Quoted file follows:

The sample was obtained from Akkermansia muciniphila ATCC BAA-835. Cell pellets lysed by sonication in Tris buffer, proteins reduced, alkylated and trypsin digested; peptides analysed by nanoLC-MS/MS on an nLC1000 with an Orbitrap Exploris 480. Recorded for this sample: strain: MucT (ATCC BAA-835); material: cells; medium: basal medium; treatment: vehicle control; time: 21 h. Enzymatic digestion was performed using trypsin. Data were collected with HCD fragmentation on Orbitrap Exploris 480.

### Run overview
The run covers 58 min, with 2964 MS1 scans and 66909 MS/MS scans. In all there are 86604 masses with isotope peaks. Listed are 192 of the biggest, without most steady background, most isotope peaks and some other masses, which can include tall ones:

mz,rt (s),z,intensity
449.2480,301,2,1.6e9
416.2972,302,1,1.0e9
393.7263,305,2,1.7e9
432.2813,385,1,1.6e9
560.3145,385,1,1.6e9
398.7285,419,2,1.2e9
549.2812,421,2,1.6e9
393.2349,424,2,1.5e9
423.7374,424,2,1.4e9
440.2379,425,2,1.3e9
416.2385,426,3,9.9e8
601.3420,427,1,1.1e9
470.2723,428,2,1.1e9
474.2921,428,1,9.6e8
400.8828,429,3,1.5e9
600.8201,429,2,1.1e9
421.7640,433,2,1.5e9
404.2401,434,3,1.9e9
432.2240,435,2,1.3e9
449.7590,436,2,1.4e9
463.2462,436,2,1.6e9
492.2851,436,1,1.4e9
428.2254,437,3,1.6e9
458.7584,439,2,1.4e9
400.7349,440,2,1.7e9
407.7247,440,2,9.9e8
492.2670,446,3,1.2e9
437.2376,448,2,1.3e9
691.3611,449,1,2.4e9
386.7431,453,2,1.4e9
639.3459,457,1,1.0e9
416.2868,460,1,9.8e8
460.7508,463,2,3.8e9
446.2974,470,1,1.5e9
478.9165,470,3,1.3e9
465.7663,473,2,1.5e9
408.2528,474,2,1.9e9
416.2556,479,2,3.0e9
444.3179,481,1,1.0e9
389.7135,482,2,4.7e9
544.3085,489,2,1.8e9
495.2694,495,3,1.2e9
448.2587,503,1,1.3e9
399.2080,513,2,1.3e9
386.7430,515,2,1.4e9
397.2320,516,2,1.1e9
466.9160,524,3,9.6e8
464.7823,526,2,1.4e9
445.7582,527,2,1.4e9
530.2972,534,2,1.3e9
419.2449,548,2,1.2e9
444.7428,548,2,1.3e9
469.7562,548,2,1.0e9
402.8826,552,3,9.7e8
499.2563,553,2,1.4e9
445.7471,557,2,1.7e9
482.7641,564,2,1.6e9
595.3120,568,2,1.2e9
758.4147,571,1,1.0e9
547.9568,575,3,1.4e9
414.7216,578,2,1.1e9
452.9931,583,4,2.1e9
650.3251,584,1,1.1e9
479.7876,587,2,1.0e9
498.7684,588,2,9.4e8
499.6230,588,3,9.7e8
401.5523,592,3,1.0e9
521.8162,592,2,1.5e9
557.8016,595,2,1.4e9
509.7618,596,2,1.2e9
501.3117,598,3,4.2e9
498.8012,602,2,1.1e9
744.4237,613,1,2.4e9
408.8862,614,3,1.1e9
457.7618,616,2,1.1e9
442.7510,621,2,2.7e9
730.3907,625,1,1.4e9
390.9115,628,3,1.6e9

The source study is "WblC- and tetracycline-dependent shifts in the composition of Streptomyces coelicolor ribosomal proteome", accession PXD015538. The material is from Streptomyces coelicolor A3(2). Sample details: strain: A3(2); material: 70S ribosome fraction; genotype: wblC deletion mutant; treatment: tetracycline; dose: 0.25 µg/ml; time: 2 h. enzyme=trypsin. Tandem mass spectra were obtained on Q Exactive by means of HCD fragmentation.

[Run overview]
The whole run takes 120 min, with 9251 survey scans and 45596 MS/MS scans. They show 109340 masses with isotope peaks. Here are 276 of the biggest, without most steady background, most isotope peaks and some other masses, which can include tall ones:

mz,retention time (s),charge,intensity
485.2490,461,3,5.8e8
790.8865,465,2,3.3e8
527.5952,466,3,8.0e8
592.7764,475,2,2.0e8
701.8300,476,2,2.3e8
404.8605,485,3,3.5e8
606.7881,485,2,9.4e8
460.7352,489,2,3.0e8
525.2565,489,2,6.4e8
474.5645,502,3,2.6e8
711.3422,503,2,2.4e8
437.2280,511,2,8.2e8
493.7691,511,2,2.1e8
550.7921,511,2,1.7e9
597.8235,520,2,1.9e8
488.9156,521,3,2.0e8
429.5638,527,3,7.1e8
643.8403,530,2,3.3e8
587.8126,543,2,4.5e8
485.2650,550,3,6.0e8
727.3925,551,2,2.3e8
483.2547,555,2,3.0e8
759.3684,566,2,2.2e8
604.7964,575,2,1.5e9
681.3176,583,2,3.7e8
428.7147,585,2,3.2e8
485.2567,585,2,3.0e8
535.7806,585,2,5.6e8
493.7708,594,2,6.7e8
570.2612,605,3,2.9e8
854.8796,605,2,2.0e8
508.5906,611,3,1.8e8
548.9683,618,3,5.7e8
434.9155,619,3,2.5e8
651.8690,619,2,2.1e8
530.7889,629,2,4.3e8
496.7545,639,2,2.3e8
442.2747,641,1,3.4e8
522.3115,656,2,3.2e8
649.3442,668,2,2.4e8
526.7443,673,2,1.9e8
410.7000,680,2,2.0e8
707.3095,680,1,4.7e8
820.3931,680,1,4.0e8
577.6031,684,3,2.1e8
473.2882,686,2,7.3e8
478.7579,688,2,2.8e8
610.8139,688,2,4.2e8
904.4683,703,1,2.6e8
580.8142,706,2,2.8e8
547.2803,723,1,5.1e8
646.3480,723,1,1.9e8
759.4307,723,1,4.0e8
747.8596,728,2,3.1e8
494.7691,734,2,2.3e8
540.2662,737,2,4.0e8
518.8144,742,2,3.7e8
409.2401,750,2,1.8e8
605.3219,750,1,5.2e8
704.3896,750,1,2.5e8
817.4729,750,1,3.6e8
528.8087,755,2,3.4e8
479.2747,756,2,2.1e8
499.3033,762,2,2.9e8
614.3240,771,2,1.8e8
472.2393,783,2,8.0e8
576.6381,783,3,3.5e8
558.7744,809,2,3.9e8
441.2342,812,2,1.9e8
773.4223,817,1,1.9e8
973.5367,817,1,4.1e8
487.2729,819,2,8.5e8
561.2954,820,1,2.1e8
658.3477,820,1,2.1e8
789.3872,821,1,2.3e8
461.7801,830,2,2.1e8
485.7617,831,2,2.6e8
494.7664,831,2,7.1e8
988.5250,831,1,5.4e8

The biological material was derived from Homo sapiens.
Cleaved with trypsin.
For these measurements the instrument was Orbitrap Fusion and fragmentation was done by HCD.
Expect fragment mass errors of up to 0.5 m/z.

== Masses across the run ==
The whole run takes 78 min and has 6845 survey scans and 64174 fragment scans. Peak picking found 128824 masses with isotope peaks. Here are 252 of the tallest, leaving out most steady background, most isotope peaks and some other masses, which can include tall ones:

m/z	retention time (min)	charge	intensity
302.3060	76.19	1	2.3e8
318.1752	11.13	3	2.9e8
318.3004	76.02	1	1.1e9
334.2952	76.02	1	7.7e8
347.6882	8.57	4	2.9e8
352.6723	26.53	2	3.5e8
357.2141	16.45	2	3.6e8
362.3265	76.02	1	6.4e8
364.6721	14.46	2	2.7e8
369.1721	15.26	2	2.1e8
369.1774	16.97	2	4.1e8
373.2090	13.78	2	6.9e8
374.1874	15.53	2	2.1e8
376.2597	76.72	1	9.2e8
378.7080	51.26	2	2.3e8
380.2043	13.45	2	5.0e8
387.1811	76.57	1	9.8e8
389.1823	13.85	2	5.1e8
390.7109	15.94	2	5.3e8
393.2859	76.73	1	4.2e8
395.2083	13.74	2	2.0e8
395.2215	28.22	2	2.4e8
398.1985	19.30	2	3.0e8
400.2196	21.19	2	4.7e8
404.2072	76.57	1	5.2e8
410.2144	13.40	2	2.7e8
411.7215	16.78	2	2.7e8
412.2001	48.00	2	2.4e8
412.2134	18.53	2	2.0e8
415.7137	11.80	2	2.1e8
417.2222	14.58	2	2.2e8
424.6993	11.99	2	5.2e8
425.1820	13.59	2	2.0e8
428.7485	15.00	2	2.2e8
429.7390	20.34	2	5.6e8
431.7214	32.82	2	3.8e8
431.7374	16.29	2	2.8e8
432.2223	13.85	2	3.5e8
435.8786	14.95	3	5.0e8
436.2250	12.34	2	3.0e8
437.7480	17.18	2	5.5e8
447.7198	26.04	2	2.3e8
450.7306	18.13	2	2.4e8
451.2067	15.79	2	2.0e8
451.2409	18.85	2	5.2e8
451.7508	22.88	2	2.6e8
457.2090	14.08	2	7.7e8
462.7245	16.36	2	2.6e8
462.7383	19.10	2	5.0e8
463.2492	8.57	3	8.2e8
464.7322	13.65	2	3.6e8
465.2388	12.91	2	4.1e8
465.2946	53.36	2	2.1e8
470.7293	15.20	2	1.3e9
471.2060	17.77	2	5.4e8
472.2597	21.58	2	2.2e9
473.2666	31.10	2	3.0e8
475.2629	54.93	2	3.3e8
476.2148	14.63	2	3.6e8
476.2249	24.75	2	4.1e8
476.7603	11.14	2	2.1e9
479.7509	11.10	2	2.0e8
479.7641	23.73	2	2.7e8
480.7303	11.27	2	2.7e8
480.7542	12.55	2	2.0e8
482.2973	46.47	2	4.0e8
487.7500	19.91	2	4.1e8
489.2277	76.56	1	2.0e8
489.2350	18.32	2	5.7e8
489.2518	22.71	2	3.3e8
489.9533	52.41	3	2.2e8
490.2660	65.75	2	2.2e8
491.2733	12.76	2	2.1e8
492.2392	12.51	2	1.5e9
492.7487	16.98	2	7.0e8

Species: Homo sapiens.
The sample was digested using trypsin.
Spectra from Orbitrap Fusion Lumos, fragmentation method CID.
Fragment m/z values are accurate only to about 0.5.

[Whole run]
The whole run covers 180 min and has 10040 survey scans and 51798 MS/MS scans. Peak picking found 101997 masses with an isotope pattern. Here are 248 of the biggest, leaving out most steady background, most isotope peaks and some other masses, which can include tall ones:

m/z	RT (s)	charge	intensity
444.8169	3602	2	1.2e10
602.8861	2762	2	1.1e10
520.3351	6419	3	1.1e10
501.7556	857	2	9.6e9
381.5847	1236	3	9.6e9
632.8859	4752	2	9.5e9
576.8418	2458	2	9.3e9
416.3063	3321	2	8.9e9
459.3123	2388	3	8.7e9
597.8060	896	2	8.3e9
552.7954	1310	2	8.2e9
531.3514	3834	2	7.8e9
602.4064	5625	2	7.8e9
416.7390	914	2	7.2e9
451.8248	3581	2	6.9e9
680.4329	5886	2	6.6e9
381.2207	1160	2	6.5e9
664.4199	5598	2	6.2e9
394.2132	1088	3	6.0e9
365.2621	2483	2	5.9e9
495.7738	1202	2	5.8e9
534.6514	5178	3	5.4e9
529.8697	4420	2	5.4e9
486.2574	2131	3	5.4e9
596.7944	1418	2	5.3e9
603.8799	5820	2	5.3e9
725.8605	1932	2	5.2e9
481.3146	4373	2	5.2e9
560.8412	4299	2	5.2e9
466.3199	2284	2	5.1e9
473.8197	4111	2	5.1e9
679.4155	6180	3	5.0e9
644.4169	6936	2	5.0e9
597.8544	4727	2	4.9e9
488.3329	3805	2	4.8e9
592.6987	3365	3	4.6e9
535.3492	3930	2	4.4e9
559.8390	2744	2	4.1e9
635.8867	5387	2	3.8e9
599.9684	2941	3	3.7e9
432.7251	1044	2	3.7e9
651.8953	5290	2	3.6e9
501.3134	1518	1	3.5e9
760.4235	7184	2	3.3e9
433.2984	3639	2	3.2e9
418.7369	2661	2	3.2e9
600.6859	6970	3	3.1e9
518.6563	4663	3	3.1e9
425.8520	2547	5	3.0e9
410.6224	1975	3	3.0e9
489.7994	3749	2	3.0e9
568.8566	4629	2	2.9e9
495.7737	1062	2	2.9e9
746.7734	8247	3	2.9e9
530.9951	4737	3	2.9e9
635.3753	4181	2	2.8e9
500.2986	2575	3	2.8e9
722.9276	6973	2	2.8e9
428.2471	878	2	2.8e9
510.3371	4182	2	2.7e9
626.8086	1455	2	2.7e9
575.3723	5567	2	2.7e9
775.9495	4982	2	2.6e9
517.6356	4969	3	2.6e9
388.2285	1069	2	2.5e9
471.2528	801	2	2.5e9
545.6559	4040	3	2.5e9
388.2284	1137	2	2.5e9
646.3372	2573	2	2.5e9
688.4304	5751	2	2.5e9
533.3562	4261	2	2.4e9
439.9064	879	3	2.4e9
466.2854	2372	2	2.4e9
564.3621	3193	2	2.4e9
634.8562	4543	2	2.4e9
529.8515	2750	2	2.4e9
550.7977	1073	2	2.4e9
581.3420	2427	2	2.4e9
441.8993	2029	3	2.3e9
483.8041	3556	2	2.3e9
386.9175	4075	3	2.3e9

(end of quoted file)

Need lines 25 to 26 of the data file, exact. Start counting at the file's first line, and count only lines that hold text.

463.2462,436,2,1.6e9
492.2851,436,1,1.4e9